St. Paul also explained that the Church is the mystical Body of Christ and each of us a part of His Body. His analogy of arms and legs, with Christ as the head, draws on an old tradition. The Church is the Body of Christ, a new creation ushered in by the Messianic age. This new creation has a different order of laborers appointed by God. In First Corinthians 12:27-30, Paul explains, “Now Christ’s body is yourselves, each of you with a part in the whole. And those whom God has appointed in the Church are…

First – apostles
Second – prophets
Third – teachers
Fourth – workers of miracles and so on

It seems that a healthy congregation should have apostles, prophets, teachers and workers of miracles, healers, exorcists, etc. And although we are not limited to one line of work, the work to which God appoints us should be clear in our minds and of first priority. Also, apostles should be held in the highest regard by everyone in the Church.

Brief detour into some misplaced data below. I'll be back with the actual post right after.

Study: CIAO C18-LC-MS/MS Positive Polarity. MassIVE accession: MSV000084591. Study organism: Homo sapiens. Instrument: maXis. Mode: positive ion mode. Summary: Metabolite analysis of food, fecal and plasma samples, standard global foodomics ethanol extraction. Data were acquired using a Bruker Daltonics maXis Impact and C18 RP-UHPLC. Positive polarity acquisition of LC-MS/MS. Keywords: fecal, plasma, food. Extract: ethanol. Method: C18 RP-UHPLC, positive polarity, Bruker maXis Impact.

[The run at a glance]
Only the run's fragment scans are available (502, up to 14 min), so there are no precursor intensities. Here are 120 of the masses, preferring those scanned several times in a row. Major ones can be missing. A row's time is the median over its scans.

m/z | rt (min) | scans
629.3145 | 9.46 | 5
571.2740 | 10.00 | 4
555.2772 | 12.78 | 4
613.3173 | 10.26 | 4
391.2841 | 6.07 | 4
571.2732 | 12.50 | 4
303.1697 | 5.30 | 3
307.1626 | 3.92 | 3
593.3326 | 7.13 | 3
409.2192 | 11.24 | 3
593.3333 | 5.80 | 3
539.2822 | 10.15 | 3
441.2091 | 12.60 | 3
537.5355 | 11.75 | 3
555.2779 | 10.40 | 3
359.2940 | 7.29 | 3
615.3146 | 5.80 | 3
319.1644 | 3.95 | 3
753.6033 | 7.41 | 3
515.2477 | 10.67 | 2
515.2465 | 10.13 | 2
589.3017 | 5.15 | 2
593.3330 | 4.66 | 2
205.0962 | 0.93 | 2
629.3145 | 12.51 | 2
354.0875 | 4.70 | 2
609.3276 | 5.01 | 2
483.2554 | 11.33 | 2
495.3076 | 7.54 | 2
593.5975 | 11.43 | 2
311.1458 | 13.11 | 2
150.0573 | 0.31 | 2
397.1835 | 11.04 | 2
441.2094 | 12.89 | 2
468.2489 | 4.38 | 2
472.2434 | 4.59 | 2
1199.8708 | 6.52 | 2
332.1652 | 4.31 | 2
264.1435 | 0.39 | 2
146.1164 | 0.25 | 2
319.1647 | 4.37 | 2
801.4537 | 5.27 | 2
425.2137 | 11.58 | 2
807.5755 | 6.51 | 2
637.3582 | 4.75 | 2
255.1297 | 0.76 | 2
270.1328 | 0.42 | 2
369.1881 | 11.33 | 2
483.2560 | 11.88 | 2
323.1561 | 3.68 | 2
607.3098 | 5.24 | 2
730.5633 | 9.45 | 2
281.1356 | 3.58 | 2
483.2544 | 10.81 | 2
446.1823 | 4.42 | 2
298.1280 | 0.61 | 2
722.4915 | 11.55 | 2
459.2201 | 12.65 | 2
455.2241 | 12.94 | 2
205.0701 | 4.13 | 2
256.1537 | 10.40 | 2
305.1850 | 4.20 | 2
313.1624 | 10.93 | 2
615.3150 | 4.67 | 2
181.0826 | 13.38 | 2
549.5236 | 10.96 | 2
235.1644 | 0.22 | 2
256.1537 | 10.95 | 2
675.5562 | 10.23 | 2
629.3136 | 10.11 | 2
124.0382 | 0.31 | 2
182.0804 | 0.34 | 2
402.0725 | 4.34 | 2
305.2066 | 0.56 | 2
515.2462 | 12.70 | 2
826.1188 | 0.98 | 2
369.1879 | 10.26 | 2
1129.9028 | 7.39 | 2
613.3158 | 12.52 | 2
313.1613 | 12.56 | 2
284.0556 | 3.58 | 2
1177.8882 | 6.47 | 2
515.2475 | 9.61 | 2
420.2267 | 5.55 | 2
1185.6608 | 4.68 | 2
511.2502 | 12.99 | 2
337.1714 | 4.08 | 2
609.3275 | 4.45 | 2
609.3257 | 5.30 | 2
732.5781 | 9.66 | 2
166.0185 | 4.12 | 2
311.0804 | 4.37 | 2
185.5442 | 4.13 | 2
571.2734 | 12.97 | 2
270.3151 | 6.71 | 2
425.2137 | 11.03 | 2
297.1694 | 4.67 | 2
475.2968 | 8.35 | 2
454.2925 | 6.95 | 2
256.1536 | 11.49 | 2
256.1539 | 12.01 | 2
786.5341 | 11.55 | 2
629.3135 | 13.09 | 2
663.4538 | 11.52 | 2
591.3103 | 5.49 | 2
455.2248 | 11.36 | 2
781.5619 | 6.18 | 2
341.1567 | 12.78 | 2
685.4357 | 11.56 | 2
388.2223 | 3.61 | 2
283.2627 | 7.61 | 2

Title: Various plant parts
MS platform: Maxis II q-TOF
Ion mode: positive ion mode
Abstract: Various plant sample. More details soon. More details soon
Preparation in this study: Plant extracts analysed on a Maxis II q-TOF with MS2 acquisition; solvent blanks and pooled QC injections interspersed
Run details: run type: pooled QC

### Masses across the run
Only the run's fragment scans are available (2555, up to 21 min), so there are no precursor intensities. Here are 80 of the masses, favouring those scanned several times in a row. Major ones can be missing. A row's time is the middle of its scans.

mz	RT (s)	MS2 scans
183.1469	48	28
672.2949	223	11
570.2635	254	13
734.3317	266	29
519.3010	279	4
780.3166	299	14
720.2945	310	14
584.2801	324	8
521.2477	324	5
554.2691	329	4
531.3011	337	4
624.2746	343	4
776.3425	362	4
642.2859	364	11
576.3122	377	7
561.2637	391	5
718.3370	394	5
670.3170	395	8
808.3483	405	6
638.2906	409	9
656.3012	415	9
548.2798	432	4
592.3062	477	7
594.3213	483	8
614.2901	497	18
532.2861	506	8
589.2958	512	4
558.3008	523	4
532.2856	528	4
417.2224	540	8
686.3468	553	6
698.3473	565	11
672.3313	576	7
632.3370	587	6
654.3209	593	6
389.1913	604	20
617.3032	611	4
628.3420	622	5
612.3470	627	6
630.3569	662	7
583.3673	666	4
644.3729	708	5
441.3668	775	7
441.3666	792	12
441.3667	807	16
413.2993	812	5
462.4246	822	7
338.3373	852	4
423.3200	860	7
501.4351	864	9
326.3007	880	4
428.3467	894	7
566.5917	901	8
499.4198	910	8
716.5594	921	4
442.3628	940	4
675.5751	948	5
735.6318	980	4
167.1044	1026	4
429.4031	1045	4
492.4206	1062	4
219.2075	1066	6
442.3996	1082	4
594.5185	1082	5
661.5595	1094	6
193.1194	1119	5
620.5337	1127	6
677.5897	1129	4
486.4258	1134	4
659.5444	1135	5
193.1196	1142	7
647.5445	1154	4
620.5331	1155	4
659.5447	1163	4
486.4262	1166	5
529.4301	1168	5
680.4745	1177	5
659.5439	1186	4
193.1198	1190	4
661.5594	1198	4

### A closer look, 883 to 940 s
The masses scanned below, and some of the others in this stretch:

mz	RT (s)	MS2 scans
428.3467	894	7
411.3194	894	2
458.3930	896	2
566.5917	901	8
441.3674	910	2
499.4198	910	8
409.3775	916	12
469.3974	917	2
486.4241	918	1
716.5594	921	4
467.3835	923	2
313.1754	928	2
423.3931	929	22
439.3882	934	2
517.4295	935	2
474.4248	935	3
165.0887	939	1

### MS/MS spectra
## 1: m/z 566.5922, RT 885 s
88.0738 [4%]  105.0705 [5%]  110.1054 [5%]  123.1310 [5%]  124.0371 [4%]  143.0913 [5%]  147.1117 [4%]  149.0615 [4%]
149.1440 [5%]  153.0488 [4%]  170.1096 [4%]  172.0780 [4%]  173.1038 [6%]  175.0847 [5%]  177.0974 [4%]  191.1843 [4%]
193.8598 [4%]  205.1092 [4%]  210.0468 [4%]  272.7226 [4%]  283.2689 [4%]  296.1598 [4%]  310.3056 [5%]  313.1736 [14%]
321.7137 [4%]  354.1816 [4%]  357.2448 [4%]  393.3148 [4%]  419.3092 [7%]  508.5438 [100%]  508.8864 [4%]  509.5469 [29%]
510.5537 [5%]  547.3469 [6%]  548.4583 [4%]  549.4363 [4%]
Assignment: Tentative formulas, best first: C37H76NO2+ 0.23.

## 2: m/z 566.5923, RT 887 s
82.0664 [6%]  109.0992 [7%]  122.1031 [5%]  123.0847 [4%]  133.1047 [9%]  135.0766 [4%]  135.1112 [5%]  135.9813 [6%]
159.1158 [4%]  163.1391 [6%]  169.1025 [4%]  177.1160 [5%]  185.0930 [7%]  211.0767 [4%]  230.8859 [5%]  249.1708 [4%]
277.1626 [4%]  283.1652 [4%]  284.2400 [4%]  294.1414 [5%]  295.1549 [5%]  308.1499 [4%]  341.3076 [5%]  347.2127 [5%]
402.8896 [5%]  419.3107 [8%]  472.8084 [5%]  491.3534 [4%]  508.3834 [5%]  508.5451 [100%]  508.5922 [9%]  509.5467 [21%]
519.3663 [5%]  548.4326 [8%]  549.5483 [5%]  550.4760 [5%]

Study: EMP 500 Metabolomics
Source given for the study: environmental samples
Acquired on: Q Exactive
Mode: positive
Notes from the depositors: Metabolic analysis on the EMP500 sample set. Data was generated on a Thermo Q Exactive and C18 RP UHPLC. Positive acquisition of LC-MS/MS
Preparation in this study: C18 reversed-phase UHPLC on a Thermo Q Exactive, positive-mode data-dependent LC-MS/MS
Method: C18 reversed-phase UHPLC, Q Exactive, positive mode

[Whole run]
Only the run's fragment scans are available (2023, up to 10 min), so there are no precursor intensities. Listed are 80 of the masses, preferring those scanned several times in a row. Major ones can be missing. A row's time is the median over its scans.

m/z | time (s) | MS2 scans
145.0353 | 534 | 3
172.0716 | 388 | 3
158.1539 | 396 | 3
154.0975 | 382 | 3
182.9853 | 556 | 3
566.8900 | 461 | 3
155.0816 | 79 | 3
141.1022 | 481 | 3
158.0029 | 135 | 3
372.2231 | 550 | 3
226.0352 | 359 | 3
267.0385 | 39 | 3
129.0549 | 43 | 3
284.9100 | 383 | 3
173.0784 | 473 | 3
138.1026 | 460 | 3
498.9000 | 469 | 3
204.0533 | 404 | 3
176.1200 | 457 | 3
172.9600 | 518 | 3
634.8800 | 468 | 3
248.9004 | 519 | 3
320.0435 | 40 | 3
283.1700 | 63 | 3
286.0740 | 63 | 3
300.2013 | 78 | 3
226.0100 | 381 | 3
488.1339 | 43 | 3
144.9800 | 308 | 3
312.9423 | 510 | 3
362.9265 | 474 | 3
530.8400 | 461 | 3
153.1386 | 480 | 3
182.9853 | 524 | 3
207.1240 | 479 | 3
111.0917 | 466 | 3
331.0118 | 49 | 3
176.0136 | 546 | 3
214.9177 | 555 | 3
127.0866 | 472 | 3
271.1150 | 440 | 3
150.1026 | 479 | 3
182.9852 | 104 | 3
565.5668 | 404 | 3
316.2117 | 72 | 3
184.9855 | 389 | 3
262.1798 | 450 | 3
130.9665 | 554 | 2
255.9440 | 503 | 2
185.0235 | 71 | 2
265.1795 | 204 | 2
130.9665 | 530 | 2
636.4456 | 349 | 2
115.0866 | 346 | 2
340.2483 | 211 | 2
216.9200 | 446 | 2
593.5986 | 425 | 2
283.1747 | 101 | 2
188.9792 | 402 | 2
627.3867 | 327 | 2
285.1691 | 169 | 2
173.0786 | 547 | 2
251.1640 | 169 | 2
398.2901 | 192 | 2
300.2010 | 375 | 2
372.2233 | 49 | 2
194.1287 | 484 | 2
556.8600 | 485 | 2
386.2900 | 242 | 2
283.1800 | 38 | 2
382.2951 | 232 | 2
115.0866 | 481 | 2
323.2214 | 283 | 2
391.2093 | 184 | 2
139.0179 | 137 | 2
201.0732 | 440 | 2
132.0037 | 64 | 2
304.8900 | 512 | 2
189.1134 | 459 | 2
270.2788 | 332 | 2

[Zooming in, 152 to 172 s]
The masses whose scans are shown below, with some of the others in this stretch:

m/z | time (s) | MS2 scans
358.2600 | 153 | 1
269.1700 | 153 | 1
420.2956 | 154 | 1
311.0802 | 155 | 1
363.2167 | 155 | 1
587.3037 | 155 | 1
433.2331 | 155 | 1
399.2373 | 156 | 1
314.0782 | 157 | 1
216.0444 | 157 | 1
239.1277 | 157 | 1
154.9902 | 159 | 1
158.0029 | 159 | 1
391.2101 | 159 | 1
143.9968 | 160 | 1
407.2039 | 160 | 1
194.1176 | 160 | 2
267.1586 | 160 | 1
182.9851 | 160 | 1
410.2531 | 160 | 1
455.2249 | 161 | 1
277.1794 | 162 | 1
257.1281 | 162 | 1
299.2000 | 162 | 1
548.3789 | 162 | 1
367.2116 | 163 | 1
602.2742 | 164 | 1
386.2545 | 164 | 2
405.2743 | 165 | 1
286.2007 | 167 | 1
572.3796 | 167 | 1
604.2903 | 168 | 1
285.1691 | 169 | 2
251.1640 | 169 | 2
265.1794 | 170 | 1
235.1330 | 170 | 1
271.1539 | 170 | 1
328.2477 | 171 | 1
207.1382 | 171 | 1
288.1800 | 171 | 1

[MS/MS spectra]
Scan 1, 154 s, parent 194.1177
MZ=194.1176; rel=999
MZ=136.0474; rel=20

Imagine what might happen were everyone in the Church to embrace their appointment as the sacred calling that it is!


Anam Cara said...

I see teachers in The Church. And I see those who exhibit the other gifts found in various places: administration, helps, hospitality.

Too many people, though, seem to only come on Sunday - some only on sporatic Sundays. leaving the lion's share of the work (mowing the lawn, perparing for coffee hour, etc.) to a minority.

But it's true that I wonder where the healers and workers of miracles are.

I have always wondered about my gift. The little "evaluations" so common in Protestant classes seem to be flawed in the manner of determining a gift. Just because I WANT to do it, doesn't mean I'm good at it - that it's my gift. I just stumble along, doing what I can and wondering if it matters.

But I've often thought that if I could choose my gift instead of unwrapping one with my name on it, I'd choose healing. I don't know how many times I've wished I could lay hands on someone and see him completely restored! As much as I desire it, I can't imagine stepping out in faith and trying it. I would be so devisated if it didn't happen. Instead I go home and pray, like lots of others (but perhaps not as faithfully as many - I'm afraid I'm not a prayer warrior) - and wait.

Alice C. Linsley said...